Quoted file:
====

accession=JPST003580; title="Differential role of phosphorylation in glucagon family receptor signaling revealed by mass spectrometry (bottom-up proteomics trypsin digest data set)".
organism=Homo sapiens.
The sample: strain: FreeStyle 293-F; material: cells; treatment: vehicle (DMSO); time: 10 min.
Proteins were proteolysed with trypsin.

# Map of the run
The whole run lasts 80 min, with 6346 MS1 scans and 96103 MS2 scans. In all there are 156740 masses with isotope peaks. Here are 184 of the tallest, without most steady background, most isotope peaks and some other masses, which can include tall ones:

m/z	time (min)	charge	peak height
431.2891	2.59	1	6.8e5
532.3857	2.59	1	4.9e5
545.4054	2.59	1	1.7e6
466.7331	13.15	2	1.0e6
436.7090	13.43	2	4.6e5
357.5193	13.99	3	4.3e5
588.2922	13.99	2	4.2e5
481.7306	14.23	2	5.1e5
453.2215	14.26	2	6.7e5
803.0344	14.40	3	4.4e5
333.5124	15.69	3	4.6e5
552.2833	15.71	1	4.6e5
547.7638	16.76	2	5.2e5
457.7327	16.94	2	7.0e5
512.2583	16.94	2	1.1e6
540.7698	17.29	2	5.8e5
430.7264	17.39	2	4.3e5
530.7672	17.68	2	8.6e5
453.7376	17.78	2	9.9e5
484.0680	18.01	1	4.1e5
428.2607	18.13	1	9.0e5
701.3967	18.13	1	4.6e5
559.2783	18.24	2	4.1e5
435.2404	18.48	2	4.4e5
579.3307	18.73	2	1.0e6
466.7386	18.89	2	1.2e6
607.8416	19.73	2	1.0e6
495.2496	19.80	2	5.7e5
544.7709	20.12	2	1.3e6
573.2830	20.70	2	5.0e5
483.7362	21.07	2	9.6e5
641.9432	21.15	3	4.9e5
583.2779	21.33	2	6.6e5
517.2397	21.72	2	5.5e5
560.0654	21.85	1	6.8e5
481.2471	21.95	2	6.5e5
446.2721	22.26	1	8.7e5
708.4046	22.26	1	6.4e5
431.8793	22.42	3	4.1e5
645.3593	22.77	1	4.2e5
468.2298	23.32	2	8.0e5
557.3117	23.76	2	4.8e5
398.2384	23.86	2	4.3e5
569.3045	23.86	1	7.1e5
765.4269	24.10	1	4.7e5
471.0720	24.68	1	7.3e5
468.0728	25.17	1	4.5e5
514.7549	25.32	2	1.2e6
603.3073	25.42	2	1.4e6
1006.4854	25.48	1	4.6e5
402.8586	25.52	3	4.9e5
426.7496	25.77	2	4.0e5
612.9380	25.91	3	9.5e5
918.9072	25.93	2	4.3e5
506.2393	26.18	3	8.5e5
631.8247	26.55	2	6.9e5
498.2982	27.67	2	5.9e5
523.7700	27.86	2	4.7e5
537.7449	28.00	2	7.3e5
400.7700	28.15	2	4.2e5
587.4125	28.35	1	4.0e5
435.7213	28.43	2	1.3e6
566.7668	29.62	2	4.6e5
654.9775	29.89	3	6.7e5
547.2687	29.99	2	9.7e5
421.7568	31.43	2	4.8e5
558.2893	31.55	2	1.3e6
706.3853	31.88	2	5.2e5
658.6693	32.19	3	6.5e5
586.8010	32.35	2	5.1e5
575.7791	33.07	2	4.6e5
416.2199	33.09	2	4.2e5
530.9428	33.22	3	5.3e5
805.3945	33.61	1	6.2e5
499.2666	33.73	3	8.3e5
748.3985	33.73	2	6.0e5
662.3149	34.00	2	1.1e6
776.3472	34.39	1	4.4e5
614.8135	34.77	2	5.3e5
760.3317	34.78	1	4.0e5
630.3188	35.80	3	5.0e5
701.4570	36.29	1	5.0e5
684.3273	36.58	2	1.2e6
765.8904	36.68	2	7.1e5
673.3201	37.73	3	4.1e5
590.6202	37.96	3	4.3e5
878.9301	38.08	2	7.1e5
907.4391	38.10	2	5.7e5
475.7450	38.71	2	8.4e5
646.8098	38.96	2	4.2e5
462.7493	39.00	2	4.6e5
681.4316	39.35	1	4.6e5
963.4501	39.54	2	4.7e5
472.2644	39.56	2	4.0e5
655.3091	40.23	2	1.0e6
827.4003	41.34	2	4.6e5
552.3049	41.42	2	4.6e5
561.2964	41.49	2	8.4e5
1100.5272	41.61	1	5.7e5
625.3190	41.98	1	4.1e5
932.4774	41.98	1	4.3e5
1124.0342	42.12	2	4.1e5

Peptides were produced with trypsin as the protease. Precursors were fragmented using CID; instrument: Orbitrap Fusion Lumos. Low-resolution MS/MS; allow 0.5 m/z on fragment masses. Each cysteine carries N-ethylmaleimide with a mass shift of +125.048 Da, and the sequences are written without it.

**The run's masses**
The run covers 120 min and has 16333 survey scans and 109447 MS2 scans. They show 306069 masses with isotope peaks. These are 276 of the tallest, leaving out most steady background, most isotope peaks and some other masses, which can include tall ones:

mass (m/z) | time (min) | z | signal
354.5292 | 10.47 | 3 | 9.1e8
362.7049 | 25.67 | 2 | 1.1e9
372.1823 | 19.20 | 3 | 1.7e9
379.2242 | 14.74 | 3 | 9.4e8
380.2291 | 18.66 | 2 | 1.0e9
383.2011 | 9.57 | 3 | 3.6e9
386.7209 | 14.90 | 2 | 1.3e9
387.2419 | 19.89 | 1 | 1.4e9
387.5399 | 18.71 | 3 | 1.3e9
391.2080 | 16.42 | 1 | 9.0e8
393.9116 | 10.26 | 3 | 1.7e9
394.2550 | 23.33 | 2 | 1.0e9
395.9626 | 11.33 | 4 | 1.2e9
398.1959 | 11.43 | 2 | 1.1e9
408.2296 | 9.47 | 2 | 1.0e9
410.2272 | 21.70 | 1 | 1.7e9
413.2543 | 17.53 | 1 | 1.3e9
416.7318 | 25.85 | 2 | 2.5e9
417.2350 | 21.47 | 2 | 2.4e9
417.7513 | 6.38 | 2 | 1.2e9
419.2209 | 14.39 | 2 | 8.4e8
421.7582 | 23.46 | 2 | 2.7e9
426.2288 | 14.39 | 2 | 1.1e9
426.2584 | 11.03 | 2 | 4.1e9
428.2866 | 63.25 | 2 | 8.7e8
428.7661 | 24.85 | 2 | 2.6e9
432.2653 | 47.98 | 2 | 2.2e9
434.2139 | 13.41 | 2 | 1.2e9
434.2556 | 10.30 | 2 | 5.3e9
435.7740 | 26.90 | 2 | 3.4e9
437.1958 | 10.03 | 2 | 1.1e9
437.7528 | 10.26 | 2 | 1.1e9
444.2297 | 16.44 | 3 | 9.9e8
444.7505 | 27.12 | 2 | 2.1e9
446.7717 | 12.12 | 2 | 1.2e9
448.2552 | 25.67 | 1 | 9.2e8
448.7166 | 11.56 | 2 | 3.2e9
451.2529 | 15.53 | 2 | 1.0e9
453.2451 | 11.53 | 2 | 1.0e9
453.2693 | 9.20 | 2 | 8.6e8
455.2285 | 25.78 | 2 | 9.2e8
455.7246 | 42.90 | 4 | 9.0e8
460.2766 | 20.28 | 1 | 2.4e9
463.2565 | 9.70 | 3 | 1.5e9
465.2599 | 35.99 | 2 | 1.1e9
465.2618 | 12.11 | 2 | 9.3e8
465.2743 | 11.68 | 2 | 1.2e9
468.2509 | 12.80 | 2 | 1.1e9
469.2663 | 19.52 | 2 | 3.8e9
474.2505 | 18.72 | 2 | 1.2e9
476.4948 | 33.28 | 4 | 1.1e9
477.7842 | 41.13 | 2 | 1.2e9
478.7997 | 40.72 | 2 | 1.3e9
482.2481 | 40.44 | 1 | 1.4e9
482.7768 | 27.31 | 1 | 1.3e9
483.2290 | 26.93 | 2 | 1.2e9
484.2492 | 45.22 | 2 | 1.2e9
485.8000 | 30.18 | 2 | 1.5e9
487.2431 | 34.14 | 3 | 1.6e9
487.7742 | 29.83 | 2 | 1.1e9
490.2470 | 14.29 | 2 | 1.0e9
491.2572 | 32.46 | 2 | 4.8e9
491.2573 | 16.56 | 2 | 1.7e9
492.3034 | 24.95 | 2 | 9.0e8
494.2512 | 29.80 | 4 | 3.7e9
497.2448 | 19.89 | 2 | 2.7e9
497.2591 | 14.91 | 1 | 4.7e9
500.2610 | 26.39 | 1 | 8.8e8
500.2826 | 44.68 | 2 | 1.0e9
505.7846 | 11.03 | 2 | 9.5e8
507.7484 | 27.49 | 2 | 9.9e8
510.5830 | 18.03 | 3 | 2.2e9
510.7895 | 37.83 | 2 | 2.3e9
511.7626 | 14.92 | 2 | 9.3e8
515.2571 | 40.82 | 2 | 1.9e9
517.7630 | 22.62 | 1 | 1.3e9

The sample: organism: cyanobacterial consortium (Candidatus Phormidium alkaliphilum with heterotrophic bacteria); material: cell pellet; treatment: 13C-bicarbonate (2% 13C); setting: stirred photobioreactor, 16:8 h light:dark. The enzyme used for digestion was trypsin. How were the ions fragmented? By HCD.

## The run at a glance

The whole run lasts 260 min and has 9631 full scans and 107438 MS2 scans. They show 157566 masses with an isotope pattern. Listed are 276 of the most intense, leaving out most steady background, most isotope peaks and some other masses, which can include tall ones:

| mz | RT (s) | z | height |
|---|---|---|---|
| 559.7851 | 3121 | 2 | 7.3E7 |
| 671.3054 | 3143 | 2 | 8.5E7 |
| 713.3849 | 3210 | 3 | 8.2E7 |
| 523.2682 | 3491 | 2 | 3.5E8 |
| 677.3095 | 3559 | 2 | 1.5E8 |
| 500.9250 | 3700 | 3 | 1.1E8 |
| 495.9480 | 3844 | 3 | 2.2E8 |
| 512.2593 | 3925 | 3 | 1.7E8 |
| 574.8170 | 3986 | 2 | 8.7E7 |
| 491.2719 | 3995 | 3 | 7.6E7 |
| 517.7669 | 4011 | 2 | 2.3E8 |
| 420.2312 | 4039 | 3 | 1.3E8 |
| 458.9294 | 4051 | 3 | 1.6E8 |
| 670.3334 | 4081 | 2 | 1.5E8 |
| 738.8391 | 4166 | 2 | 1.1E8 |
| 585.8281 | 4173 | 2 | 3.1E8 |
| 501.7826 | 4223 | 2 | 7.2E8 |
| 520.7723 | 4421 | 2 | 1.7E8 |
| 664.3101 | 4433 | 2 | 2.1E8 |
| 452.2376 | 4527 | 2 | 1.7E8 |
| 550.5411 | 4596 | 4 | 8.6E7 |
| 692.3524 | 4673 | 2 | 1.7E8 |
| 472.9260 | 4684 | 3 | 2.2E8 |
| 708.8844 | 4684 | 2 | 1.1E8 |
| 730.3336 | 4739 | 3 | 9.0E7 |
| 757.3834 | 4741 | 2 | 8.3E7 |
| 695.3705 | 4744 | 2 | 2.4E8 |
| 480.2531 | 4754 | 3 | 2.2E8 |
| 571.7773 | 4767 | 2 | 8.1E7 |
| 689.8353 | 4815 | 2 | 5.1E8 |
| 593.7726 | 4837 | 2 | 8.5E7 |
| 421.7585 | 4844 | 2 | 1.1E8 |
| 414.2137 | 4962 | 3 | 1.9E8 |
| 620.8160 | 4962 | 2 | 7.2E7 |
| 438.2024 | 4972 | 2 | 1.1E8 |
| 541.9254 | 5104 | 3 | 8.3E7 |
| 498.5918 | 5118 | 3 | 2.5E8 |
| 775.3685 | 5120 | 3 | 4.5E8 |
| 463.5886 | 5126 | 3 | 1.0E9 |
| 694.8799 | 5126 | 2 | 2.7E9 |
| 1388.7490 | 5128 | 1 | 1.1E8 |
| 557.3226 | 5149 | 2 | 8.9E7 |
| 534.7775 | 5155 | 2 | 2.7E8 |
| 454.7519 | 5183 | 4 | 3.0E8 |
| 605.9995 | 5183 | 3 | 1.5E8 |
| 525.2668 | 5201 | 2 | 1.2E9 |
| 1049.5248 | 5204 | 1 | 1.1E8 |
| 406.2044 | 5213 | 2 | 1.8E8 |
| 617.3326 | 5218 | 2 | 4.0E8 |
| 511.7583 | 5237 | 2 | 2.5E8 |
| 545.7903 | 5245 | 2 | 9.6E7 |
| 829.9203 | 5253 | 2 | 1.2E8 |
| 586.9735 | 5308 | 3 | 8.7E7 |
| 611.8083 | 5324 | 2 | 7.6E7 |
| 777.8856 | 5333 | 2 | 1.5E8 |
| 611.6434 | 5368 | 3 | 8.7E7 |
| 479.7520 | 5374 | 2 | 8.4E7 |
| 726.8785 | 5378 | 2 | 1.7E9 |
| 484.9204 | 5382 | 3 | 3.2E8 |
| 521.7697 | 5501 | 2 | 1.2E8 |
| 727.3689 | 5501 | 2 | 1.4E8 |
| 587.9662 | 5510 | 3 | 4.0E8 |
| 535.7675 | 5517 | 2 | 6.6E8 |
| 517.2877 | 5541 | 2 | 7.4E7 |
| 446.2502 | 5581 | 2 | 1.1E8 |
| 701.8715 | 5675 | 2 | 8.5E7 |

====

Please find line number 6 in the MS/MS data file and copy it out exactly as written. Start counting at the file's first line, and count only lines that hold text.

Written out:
The whole run lasts 80 min, with 6346 MS1 scans and 96103 MS2 scans. In all there are 156740 masses with isotope peaks. Here are 184 of the tallest, without most steady background, most isotope peaks and some other masses, which can include tall ones: